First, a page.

Colloquium: Does Language Contact Simplify Grammars?

May 12, 3:30-5pm, Cobb 201
Sarah Thomason, University of Michigan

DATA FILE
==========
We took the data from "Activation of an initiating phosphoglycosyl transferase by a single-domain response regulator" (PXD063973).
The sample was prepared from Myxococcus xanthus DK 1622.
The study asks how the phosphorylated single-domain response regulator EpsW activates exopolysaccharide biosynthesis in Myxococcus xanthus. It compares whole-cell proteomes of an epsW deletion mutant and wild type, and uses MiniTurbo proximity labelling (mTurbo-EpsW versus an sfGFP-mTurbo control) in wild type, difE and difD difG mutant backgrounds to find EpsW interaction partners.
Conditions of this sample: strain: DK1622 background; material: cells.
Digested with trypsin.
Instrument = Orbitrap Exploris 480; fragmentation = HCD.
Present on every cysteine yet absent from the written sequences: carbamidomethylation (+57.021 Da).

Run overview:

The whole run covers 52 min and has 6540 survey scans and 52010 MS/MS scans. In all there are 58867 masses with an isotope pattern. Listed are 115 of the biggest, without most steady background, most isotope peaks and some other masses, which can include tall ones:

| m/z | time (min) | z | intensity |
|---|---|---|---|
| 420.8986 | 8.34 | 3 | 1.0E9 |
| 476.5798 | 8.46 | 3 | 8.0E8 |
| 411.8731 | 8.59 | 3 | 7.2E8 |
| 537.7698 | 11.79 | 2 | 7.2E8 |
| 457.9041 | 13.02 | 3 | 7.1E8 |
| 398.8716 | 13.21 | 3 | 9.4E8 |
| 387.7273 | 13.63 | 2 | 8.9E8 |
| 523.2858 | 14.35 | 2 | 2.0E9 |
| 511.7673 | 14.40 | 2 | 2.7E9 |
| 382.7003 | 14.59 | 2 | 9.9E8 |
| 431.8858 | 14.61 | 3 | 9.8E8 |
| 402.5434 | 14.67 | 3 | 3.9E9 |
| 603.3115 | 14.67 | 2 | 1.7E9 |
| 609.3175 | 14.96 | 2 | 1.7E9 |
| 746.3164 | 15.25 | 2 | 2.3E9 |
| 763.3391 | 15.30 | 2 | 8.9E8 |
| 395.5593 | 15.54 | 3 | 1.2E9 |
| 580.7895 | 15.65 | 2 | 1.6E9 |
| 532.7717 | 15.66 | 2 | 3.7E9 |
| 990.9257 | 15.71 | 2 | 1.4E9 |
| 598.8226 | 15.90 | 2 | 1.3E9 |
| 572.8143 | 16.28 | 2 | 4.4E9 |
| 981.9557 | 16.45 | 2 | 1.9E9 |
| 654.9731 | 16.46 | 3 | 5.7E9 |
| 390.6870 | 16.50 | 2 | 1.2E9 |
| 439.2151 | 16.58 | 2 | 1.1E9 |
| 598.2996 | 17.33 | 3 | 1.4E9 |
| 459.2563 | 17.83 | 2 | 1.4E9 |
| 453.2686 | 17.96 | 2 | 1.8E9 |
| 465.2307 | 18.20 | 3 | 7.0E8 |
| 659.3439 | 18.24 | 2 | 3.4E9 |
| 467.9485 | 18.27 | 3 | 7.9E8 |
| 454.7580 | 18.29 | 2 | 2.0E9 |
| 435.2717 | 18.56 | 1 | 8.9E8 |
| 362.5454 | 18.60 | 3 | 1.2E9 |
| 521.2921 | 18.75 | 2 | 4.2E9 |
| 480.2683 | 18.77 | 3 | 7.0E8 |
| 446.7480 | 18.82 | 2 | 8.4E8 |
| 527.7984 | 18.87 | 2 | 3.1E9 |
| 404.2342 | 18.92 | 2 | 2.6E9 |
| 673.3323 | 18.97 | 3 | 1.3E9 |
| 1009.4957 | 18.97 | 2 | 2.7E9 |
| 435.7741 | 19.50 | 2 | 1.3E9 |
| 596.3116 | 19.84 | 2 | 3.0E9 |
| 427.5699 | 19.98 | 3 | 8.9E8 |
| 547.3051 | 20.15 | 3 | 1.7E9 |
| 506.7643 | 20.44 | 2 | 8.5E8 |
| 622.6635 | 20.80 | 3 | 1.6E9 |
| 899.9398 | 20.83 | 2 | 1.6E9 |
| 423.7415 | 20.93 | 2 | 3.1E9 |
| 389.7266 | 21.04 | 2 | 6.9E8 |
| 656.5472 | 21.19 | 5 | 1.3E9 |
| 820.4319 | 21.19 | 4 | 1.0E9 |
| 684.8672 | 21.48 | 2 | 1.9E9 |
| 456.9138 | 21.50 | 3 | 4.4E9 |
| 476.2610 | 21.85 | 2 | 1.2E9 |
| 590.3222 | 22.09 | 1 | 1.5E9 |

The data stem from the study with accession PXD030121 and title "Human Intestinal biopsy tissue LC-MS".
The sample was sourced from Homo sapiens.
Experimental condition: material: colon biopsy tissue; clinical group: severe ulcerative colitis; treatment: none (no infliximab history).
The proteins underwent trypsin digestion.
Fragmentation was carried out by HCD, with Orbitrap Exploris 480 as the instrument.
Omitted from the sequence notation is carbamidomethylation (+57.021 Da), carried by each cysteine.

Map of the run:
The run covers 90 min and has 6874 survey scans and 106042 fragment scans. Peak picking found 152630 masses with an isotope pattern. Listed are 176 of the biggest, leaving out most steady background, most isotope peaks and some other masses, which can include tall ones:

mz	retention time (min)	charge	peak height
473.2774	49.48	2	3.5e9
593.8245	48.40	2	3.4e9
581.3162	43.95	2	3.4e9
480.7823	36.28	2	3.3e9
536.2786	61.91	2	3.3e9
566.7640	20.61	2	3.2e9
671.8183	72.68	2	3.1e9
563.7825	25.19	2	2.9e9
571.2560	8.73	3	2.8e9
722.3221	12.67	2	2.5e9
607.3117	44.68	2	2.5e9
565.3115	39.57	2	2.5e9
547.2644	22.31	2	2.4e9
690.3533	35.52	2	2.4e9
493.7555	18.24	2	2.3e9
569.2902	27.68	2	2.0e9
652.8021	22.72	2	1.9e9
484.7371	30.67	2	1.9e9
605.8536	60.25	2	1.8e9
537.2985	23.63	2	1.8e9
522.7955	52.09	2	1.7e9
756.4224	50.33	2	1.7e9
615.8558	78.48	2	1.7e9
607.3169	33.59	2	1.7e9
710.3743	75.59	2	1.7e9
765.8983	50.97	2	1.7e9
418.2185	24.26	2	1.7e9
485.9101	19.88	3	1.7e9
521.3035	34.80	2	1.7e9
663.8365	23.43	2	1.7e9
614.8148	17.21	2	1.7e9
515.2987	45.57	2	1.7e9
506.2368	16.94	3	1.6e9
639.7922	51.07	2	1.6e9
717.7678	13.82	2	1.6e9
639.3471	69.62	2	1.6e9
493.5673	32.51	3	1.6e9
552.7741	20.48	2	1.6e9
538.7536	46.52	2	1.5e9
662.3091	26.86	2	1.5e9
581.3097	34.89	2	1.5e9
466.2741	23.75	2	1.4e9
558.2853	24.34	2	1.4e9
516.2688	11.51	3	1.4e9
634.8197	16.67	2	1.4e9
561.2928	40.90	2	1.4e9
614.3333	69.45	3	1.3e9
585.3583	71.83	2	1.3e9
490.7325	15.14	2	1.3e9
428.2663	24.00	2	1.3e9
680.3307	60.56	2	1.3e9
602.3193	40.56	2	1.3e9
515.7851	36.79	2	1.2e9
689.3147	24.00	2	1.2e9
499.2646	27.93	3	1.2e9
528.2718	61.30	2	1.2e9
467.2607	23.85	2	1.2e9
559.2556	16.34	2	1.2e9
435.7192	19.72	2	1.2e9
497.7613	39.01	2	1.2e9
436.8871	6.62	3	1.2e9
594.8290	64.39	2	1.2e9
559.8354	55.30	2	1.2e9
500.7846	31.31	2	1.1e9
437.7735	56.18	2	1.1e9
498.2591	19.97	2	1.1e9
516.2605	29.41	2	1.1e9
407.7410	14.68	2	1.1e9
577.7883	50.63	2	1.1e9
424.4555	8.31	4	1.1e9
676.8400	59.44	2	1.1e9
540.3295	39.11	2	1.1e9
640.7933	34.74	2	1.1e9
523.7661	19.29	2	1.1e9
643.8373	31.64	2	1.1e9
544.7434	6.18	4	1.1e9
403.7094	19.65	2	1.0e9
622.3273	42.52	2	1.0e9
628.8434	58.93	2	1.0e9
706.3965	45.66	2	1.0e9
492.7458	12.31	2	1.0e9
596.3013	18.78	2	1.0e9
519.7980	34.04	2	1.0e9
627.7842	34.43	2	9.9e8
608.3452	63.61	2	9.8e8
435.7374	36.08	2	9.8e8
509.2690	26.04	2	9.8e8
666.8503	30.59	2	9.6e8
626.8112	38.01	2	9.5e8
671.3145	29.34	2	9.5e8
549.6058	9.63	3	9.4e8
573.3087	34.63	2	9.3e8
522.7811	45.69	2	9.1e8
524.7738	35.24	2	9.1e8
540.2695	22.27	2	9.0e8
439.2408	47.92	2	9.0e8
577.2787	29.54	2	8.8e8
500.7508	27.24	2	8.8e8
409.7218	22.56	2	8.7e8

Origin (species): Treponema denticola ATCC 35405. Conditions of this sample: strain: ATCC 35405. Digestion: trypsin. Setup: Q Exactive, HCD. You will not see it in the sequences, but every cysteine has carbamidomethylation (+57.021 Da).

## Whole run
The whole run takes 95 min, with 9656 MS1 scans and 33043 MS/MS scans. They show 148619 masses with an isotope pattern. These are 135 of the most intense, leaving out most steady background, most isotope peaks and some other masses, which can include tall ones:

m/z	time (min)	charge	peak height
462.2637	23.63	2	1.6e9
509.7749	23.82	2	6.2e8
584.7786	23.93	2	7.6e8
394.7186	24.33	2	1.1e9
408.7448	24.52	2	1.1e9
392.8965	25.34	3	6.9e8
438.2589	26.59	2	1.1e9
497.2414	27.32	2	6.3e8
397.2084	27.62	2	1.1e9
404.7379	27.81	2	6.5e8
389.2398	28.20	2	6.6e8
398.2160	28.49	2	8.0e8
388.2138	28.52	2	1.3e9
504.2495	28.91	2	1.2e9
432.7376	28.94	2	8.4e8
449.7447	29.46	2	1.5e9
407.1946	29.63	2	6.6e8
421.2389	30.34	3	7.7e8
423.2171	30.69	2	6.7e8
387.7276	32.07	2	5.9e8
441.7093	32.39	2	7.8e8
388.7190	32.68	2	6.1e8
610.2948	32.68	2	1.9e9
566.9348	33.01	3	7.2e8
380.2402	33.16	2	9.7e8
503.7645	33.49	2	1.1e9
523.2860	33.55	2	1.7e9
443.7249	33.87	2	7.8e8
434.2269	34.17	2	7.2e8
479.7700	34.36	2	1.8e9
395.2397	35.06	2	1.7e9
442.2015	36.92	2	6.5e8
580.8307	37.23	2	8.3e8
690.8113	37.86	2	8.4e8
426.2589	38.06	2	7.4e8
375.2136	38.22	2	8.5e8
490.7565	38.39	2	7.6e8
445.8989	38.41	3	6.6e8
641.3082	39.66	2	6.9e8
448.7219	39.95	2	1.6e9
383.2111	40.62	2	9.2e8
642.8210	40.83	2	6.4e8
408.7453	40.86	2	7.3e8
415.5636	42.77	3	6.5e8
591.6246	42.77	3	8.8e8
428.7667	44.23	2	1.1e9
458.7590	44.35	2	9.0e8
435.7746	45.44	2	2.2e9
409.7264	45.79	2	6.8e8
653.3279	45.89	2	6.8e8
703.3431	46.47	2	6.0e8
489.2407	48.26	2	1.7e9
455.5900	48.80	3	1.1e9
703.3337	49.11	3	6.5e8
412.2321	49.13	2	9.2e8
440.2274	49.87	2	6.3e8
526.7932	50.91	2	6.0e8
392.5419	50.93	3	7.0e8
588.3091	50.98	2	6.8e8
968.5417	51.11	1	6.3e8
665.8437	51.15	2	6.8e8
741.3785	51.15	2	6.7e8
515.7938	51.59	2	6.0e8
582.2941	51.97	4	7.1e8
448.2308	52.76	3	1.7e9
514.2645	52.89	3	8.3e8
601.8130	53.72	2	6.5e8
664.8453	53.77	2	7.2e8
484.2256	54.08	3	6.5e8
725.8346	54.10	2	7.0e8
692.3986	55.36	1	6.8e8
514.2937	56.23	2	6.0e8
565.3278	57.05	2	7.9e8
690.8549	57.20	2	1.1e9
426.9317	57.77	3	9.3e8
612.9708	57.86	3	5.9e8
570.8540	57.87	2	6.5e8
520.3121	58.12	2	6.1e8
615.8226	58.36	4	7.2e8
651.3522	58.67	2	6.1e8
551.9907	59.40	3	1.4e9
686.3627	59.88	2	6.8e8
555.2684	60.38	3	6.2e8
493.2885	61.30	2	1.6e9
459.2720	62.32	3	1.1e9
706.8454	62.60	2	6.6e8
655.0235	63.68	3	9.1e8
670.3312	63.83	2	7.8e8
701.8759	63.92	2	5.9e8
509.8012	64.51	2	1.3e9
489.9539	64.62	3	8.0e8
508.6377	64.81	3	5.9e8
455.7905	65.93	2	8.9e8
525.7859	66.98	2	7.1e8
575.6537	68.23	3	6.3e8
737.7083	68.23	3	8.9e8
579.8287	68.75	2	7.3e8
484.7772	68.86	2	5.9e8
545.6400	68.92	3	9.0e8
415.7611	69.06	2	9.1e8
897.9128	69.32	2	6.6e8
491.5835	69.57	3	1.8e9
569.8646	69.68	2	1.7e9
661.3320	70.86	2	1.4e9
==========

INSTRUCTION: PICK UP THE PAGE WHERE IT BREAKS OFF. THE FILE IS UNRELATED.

In recent years the old notion that extensive language contact tends to lead to overall simplification of linguistic structure has attracted a new set of adherents, among them Peter Trudgill and John McWhorter. English is frequently cited as an example of a language that has undergone dramatic simplification as a result of language contact, both in the transition from Old English to Middle English and in the emergence of a variety of Englishes all over the world. In this paper I will argue that extensive language contact does not lead predictably to overall grammatical simplification, and that English does not present a historical picture of simplification, whether due to language contact or to internally-motivated change. My main examples will come from contact situations that primarily involve hunter-gatherer communities whose languages have not been standardized, although they often display considerable dialectal variation. I have too little information to assess Trudgill's claim that `low-contact languages' tend to remain complex, but I will argue against his claim that `high-contact languages' tend to become less complex.